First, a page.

BY THE GRACE OF GOD  (Grâce à Dieu)

(director/writer: François Ozon; cinematographer: Manu Dacosse; editor: Laure Gardette; music: Evgueni Galperine, Sacha Galperine; cast: Melvil Poupaud (Alexandre), Denis Ménochet (François  Debord), Swann Arlaud (Emmanuel (Thomassin), Bernard Verley (Father Preyna), Eric Caravaca (Gilles Perret), François Marthouret (Cardinal Barbarin), Martine Erhel (Régine Maire), Josiane Balasko (Irène), Hélène Vincent (Odile Debord), François Chattot (Pierre Debord); Runtime: 137; MPAA Rating: NR; producers: Eric Altmayer, Nicolas Altmayer; Music Box Films; 2018-France/Belgium-in French with English subtitles)

“The sensitive material of childhood abuse by the church, in a well-researched dramatization, is finely handled by French director-writer François Ozon.”

Reviewed by Dennis Schwartz

Tom McCarthy’s Oscar-winning Spotlight (2015) focused on the efforts of reporters of the Boston Globe to expose the wide-spread cover up of abuses by American Catholic priests, while By The Grace Of God (Grâce A Dieu), also based on real events, tells the same kind of cover up story of abusive Catholic priests, but in France and from the vantage point of three brave men who struggle to tell their shameful experiences in this procedural courtroom drama.

The sensitive material of childhood abuse by the church, in a well-researched dramatization, is finely handled by the artistic French director-writer François Ozon (“Frantz”/”The New Girlfriend”) in a straightforward, low-key manner rather than in his usual florid style of filmmaking. At first planning to make it as a documentary, instead he made it into an intense and engrossing social justice drama that shows his revulsion of how easily the church fostered the cover up of the abusive priest despite knowing he was guilty. Ozon is an admirer of Alfred Hitchcock and shot the film in a style that invites comparisons to Hitchcock’s The Wrong Man (1956).

The diocese of Lyon beginning in 2014 was faced with a pedophilia scandal when Father Preyna (Bernard Verley) was accused in the past of molesting at least three boys and that charges brought against him were dropped in a cover up by the Catholic Church back in the 1980s and early 1990s when parents first complained to the diocese to no avail. It’s pointed out that the haughty and evasive Cardinal Barbarin (François Marthouret), the superior in the diocese, had the audacity to keep the accused priest working in close contact with children despite knowing the priest’s guilt.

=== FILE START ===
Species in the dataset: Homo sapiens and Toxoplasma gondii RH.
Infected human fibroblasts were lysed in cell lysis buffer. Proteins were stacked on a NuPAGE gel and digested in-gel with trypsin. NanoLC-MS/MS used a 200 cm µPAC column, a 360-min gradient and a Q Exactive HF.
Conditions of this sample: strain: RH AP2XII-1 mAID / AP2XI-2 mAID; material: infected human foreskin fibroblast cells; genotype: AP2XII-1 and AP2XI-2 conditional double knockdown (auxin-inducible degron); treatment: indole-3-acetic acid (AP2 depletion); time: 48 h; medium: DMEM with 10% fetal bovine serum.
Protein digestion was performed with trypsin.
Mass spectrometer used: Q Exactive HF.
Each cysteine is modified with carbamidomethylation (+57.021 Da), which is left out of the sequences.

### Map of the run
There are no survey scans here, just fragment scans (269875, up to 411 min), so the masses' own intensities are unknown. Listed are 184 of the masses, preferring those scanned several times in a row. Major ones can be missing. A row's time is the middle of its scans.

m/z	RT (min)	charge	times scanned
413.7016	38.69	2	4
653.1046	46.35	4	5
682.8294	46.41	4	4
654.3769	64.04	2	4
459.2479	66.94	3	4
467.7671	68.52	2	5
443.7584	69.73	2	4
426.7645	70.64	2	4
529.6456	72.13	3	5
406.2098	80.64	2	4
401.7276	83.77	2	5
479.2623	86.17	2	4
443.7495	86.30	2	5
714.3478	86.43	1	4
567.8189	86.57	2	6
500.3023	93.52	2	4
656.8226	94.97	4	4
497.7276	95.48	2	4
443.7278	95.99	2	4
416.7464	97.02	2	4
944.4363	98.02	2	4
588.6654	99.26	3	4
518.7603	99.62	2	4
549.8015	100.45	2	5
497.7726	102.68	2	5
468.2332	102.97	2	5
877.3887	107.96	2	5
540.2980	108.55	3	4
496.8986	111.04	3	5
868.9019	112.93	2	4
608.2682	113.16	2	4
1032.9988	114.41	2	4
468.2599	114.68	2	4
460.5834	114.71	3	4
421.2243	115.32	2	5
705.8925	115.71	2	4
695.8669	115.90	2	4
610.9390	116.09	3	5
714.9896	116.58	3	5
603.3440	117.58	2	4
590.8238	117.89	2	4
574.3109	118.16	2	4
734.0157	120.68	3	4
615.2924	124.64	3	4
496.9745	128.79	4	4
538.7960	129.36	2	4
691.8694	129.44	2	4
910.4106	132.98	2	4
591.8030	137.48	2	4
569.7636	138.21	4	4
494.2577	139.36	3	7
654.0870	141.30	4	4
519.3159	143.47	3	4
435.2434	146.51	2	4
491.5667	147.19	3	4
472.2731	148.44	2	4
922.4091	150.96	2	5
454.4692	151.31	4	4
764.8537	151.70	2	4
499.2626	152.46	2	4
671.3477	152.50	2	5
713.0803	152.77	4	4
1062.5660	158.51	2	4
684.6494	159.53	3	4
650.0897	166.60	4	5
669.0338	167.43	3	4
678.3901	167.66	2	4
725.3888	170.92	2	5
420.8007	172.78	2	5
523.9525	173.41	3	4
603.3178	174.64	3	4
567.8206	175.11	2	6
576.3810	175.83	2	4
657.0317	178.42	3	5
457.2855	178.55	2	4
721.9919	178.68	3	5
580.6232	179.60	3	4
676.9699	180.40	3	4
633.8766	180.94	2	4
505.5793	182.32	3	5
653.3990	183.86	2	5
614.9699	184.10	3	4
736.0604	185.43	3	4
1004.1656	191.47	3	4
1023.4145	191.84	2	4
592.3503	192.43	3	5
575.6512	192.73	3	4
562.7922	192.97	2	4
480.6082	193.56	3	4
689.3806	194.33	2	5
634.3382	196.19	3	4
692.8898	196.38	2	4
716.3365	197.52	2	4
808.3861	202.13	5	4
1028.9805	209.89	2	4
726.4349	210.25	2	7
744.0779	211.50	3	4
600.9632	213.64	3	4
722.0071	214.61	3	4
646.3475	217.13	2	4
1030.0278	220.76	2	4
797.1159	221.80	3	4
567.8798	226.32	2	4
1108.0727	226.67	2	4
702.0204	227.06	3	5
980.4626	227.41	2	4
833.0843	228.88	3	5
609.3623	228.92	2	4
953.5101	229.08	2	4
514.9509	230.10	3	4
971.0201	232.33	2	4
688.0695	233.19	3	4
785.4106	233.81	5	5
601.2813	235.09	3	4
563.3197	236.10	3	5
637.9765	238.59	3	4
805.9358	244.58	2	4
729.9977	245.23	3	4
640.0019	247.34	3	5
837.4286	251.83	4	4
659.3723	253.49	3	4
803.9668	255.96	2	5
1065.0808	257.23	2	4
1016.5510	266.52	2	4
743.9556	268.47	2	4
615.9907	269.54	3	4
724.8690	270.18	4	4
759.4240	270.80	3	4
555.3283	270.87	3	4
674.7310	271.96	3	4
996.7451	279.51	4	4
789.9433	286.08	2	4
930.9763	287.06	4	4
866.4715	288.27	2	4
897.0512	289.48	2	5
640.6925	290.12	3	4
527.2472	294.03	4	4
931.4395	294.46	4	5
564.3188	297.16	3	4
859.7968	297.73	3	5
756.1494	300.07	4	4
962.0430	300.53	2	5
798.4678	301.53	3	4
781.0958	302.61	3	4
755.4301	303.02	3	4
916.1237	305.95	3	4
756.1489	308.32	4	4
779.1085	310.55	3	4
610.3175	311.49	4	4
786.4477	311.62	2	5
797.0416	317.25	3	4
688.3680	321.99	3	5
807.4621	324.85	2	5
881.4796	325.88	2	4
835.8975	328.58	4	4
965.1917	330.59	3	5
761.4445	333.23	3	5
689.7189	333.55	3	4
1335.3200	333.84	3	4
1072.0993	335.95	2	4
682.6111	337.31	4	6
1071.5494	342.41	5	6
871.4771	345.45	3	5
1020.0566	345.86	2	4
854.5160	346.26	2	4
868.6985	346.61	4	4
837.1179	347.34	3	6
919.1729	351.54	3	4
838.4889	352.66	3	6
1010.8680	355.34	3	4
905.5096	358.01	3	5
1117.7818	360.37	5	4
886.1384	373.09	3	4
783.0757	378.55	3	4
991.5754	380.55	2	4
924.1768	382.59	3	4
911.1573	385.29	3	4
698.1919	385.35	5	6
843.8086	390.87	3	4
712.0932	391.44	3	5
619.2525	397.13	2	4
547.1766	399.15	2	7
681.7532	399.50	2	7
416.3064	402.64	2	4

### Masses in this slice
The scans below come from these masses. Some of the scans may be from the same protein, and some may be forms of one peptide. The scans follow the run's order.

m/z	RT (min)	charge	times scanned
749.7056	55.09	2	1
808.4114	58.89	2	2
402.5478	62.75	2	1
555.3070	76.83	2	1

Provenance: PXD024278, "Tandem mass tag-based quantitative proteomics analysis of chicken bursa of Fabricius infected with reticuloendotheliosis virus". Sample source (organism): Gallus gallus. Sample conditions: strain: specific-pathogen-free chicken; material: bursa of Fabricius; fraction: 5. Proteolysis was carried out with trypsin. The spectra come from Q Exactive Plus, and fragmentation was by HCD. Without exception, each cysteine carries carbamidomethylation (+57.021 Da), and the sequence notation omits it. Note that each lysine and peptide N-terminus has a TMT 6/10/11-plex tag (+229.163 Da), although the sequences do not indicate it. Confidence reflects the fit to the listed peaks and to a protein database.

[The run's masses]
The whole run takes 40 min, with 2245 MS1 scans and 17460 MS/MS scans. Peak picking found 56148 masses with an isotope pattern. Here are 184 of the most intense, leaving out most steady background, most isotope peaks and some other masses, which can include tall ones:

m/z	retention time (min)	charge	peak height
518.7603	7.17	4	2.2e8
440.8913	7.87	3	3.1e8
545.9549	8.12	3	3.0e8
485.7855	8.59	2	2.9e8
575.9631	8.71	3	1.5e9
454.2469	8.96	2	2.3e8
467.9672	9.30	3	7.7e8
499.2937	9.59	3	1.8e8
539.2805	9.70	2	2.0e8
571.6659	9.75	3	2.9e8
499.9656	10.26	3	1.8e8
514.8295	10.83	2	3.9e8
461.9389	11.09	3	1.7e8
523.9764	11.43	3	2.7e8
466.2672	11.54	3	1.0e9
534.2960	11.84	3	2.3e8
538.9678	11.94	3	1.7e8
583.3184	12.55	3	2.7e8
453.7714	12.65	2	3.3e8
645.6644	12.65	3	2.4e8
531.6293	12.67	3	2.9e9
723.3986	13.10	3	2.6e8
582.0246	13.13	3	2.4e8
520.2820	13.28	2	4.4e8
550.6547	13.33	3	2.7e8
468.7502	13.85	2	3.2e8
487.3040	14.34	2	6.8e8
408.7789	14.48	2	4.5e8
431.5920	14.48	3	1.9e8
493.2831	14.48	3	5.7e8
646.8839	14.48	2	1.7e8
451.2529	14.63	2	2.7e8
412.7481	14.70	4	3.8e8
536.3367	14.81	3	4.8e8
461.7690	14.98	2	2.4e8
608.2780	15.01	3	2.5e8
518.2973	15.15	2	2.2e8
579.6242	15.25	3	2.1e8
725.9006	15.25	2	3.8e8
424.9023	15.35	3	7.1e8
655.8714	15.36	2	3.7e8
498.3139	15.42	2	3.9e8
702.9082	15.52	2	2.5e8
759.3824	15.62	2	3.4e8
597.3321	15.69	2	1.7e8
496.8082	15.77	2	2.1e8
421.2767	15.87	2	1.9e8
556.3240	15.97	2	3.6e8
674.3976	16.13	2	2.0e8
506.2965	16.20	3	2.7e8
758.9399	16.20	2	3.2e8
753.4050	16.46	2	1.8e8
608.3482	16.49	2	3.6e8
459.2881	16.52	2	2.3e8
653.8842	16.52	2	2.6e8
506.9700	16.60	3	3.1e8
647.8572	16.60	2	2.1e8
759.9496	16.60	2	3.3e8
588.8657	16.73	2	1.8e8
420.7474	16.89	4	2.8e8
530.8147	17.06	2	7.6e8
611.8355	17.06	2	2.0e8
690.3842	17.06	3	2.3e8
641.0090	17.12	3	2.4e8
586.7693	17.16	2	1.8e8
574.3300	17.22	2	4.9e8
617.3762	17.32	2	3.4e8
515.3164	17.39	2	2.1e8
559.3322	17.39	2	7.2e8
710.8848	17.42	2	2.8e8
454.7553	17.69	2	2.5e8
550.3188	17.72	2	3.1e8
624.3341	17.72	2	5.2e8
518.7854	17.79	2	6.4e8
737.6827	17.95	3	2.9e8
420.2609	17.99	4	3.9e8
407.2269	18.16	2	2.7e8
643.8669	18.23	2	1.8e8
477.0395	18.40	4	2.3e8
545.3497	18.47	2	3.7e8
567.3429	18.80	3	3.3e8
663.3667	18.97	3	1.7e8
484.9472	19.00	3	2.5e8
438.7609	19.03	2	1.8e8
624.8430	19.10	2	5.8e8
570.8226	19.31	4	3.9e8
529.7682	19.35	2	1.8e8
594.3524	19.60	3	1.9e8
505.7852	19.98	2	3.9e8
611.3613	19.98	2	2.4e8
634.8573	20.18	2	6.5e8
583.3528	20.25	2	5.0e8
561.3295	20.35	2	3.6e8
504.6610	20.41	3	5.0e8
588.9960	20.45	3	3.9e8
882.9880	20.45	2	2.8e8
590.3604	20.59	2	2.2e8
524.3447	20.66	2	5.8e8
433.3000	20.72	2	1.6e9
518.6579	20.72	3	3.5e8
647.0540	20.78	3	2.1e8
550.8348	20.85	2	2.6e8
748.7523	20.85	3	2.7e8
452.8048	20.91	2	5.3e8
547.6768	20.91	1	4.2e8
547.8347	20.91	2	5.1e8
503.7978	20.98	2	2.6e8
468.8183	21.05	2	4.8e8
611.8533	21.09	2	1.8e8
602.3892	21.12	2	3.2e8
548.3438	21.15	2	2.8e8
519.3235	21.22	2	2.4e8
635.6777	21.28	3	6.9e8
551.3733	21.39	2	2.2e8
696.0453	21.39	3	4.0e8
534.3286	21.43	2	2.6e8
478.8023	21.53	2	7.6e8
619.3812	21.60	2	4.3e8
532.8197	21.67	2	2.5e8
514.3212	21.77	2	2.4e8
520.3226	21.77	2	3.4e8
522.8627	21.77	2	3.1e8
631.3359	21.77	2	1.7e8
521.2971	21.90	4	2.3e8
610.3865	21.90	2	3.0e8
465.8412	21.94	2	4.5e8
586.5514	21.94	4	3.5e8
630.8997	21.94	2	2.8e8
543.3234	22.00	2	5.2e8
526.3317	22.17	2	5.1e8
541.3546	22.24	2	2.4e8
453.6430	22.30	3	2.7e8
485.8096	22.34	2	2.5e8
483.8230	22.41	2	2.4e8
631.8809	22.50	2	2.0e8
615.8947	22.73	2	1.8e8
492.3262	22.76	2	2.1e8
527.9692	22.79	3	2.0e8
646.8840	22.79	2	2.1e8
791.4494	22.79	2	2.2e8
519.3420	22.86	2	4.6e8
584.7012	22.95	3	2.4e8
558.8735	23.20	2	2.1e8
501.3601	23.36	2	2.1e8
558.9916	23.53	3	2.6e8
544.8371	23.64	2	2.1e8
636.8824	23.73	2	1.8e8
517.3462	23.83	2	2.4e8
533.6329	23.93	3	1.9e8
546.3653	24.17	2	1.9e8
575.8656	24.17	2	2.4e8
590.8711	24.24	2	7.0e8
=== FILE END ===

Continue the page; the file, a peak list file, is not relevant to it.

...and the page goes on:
The first to speak out was the 40-year-old banking executive and devout Catholic from Lyons, Alexandre Guérin (Melvil Poupaud). He’s happily married to Marie (Aurélia Petit) and is a family man. He tells of being abused as a boy at a church Boy Scout camp and is saddened and angered to learn his abuser is unpunished and still working with children. Soon after he brings his story public he’s joined by two other victims of the priest, the hot-headed atheist François Marthouret (Denis Ménochet) and the youngest, a dysfunctional epileptic, Emmanuel (Swann Arlaud), whose difficult life as a derelict may be attributed to his child abuse. The hurt men are willing to reveal all despite the pain of going public, but Alexandre is protective of the church while Marthouret wants revenge even if it means harm to the church.

Regine Maire (Martine Erhel), the diocese psychologist in charge of victim support, sits in on the encounter the church has with the accusers when Alexandre gets to sit down and confront Preynat. That the priest admits his guilt openly and the church still refuses to act is hurtful to the accuser and lets us know how misguided the church was in handling this crisis.

The three accusers are counseled by another victim, Gilles Perret (Eric Caravaca), a surgeon and leader of a self-help group La Parole Libérée (“Lift the Burden of Silence”), who demand the church bring justice and resolution to their priest problem and aim to make the church accountable for their inaction to the wrongs reported.

It’s an affecting and sober drama. Even if not delivered in the usual sublime cinematic way Ozon operates (whose dryness might disappoint his fans) it’s nevertheless heartfelt.

Preynat and other church figures unsuccessfully urged the courts to not release the picture because it would prejudice their right to a fair trial. “On 4 July 2019, an ecclesiastical tribunal of the Archdiocese of Lyon announced it had determined that Preynat was ‘guilty of criminal acts of a sexual character on minors younger than 16’ and applied its maximum penalty by defrocking him.”

François Ozon’s film was the Berlin Film Festival Silver Bear Grand Jury prize winner.